Archive for the ‘Safety Alert’ Category

SMART-TD leadership warns of FRA’s new brake rule, urges caution

December 18, 2020
 
 
Brothers and Sisters:

As we find ourselves amid what is historically the most dangerous season of the year, I must unfortunately caution you of new additional intensified dangers borne from the Federal Railroad Administration’s (FRA) most recent Final Rulemaking. On Friday, December 11, 2020, the FRA granted an extensive and exhaustive list of regulation changes, the vast majority of which served to lower the bar of safety and increase the profit margin for this nation’s rail carriers. This is evidenced in the no less than two dozen references of cost savings to the carriers as a result of this rulemaking. Not only has the FRA once again vacated its role as the country’s chief safety regulator, but it has also failed in its own mission statement, vision, and purpose.

As you are aware, a known unsafe condition exists with the DB-10 brake valves in cold weather conditions. In fact your Union, on December 15, 2019, petitioned the FRA to issue an Emergency Order that would prioritize safety over productivity by requiring the replacement of the defective valves and disallow the railroads’ attempts to apply stopgap procedures that only camouflage and exacerbate the seriousness of the situation. That petition was unfortunately denied by the FRA muzzling our request for the safest course of action.

Due to the FRA’s reckless action, rolling stock is now permitted to be off-air for 24 hours before requiring a new brake inspection. This means that the only true method of identifying the faulty brake valves has been reduced immeasurably, if not eliminated altogether on certain properties. As a result, the regularity of brake inspections has now been reduced to a fraction of the previous standard, and, thus defective brake valves will be permitted to remain in service longer and be more apt to adversely affect a train’s braking capabilities. Given the consequence of these faulty valves remaining in place is that they render a train’s emergency brake feature inoperative, I am asking all to please remain diligent in your daily duties and to take nothing for granted. This includes railroad workarounds designed to mask flawed brake valves like drawing the brake pipe pressure down to zero before making a separation. Should a carrier official ask you to perform such a task, please notify my office as soon as it is safe and proper to do so, so that we may address it with the carrier and applicable government agencies.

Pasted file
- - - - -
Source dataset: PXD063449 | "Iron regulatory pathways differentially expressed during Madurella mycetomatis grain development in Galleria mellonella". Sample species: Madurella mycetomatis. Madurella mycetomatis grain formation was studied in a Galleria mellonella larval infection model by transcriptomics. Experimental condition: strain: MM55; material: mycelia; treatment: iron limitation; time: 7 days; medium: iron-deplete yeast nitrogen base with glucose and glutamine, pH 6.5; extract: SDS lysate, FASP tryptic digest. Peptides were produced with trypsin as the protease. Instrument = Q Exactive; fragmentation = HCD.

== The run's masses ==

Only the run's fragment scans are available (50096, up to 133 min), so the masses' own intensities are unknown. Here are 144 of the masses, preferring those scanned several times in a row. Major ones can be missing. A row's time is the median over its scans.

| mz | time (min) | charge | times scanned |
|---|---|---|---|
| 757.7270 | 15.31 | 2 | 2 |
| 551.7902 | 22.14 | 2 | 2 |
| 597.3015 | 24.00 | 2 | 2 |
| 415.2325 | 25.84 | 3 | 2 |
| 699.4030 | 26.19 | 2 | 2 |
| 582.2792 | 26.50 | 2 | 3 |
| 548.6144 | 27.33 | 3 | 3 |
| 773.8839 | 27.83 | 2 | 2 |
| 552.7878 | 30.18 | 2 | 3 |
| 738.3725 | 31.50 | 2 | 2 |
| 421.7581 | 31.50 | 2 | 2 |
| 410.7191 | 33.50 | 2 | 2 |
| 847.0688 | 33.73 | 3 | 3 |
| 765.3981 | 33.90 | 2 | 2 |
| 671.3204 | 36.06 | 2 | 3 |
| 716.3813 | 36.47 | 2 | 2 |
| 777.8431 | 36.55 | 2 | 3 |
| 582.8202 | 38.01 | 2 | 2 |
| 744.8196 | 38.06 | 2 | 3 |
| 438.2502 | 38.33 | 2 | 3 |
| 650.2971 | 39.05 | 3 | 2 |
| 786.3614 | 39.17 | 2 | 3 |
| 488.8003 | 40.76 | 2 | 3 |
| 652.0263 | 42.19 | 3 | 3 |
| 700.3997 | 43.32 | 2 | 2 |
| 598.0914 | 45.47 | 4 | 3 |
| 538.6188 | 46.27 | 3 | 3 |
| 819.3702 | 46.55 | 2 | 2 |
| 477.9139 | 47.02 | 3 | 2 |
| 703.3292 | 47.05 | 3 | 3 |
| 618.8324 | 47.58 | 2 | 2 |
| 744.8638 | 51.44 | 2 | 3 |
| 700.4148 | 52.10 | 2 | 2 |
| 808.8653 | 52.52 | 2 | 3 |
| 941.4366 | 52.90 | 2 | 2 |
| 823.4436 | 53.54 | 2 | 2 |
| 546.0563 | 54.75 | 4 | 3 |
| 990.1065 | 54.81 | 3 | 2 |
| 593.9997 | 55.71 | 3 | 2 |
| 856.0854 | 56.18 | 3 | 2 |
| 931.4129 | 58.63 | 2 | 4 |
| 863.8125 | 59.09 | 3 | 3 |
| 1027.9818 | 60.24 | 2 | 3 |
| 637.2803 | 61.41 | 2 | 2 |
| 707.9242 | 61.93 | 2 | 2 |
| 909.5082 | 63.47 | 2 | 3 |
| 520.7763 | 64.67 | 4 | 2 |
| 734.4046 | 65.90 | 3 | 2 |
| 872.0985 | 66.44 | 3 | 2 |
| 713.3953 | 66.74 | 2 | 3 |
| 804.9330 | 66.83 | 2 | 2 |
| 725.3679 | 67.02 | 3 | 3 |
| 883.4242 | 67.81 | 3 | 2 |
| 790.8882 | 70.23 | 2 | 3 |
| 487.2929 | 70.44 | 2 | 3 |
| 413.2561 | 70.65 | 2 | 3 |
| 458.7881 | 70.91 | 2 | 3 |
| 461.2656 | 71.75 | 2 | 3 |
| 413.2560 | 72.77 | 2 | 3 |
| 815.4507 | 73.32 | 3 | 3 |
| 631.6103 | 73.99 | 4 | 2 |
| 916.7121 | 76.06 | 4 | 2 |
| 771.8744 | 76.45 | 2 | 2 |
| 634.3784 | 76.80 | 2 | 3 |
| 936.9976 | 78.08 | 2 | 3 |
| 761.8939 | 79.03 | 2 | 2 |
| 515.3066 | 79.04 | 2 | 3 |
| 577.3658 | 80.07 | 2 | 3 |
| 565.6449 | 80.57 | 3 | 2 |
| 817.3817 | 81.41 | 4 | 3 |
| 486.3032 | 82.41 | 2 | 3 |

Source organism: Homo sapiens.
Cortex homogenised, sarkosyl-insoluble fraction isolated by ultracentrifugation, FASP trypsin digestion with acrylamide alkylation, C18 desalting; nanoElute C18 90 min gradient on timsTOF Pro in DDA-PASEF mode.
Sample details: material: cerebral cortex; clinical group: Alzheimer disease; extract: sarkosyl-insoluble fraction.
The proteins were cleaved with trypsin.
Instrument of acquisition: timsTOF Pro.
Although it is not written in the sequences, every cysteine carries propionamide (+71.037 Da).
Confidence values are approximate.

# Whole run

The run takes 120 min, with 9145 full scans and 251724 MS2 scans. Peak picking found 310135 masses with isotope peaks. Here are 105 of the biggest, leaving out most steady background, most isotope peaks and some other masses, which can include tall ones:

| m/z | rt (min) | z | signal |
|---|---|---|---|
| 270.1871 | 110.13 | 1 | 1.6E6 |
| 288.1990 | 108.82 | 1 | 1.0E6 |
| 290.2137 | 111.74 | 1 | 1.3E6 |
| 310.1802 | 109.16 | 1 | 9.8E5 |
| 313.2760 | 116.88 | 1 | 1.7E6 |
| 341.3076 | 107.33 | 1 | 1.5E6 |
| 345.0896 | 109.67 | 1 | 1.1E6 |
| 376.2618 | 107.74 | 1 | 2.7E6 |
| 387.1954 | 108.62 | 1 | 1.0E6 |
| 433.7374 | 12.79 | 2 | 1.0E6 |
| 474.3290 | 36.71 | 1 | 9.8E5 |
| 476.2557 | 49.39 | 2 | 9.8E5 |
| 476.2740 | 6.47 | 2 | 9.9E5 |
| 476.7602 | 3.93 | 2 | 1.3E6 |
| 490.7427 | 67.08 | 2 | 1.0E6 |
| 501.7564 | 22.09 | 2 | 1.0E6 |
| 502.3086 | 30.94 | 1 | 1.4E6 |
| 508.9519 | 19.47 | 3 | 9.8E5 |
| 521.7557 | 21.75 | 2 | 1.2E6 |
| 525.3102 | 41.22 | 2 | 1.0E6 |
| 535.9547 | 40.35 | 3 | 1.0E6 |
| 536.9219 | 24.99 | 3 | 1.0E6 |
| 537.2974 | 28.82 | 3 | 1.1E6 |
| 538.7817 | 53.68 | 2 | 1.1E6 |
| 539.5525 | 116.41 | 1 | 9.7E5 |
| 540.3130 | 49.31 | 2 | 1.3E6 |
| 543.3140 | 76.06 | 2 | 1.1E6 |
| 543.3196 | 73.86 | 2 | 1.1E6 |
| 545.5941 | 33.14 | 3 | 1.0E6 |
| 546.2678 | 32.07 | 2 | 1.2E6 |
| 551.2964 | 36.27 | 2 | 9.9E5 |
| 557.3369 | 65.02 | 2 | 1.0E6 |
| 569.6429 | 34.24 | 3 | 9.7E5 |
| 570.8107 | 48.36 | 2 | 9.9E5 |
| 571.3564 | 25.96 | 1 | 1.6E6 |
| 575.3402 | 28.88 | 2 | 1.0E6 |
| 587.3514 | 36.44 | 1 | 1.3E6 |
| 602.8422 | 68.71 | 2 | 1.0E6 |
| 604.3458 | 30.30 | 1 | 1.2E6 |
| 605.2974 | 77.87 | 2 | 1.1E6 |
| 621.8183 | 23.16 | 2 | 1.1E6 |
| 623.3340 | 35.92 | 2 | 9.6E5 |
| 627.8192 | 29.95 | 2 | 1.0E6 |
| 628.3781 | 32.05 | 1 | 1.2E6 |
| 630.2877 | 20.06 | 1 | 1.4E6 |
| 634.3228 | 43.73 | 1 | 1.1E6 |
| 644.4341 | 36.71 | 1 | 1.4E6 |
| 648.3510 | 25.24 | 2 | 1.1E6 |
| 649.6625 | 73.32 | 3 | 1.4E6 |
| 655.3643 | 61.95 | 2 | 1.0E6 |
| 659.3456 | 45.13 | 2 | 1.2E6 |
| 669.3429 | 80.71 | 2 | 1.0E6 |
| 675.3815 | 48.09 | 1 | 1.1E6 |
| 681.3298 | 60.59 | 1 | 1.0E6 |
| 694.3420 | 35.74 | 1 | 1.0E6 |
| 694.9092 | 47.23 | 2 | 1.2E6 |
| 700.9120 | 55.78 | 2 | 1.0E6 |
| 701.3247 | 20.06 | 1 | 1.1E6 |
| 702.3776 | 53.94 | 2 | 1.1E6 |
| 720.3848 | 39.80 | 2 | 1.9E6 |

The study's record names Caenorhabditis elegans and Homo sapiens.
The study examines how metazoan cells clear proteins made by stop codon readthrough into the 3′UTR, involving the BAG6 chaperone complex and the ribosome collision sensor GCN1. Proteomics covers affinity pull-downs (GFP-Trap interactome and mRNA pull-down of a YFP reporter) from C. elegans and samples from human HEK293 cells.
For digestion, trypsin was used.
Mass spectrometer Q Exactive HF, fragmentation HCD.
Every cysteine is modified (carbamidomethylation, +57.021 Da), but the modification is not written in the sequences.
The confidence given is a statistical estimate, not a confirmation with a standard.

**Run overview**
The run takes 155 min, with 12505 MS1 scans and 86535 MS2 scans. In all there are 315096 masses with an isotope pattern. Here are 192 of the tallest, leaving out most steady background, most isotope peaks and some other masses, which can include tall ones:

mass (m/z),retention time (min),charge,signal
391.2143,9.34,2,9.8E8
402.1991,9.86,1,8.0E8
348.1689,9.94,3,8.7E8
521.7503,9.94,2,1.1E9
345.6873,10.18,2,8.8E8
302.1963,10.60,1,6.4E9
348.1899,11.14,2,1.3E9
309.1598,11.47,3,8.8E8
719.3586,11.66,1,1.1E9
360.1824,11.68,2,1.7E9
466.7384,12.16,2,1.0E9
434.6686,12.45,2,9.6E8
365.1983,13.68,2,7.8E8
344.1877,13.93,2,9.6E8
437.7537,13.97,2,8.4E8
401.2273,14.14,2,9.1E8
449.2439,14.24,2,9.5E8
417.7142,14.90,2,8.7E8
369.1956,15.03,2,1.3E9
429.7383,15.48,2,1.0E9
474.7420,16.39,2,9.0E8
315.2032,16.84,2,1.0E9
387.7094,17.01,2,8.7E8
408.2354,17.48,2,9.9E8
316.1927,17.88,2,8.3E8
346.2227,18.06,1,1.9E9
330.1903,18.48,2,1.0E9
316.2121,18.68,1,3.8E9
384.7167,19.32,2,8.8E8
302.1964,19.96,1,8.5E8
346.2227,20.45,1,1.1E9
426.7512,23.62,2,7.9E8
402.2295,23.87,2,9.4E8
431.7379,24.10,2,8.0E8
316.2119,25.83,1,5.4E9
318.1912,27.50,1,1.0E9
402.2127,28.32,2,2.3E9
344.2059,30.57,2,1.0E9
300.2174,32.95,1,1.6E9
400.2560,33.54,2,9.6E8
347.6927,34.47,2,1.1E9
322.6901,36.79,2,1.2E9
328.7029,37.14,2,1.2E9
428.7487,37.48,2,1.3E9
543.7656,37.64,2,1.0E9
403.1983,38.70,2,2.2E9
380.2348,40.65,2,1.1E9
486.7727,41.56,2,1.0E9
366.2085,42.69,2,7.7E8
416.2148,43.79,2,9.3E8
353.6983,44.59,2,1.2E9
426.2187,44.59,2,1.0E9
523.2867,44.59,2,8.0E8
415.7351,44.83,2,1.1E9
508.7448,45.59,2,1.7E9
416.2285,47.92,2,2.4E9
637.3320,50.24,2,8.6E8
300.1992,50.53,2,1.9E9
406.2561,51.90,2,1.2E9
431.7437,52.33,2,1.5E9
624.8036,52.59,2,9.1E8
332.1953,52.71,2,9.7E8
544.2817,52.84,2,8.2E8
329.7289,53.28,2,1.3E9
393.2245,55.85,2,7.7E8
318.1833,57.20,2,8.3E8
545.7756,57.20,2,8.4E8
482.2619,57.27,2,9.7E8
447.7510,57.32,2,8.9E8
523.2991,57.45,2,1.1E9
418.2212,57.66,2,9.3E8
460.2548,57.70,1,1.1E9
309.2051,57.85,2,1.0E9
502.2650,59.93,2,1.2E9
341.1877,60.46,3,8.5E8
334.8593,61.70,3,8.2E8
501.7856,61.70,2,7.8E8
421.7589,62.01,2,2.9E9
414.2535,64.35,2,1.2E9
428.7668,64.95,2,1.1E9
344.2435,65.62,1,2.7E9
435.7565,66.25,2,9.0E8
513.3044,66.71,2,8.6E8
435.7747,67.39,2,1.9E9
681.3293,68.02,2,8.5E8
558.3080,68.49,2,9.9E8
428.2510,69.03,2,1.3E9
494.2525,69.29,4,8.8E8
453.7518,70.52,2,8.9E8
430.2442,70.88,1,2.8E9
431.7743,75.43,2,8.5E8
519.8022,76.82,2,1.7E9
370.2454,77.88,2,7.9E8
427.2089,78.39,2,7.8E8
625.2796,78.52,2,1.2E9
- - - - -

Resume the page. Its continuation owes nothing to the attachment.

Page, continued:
The railroads have historically had trouble maintaining an accurate record of when a train or car(s) initiates its “off air” status (and that was with the four-hour limit). I highly anticipate major complications regarding the determination of actual time off air when going on-duty or making a pick-up. If you feel as though you are being instructed to move equipment that has been off air greater than twenty-four hours, please report it to your supervisor and to my office. Do not be insubordinate, but also do not allow the instance to go unreported or undocumented. We will progress the report accordingly.

In addition to the time off-air regulation, the FRA has also made changes to regulations regarding single-car air brake tests, end-of-train devices, helper service, brake maintenance, additional brake-related items, utility employee duties, and various other rules and/or processes.

It is clear the intent of these changes was not to improve safety, but rather to widen the avenue in which railroads can operate without oversight or guidance – a devastating scenario we just experienced with the Boeing 737 Max. As such, please rest assured that our legal department is currently in the process of filing a formal appeal and petition of reconsideration to overturn this extremely dangerous and egregious action. However, until a recourse can be achieved, it is on all of us to have our brothers’ and sisters’ backs. It is clear that the FRA and carriers do not.

Fraternally yours,
 

 

 

 

 

Jeremy R. Ferguson
President – Transportation Division

 

Click here to view this letter as a PDF.

NTSB issues 6 safety recommendations following investigation of train derailment, hazardous materials release

NTSB investigators Ruben Payan (left) and Paul Stancil survey the scene of the Aug. 2, 2017, Hyndman, Pennsylvania, train derailment in this photo taken Aug. 4, 2017. © NTSB

WASHINGTON (Dec. 10, 2020) — The National Transportation Safety Board issued Rail Accident Report 20/04 Thursday for its investigation of the Aug. 2, 2017, CSX Transportation, Inc. freight train derailment and release of hazardous materials near Hyndman, Pennsylvania.

No injuries were reported in connection with the derailment of 33 of 178 rail cars but three homes were damaged and about 1,000 residents were within the 1-mile radius evacuation zone. CSX estimated damages at $1.8M.

The accident train consisted of five locomotives and 178 cars, 128 of which were loaded, and 50 rail cars were empty.

NTSB investigators determined the probable cause of the derailment was the inappropriate use of hand brakes on empty rail cars to control train speed, and the placement of blocks of empty rail cars at the front of the train consist. Investigators also determined CSX operating practices contributed to the derailment.

Safety issues addressed in the investigation include:

  • CSX operational practices for building train consists that allowed for excessive longitudinal and lateral forces to be exerted on empty cars
  • Use of hand brakes to control train movement
  • Assessment and response to fires involving jacketed rail tank cars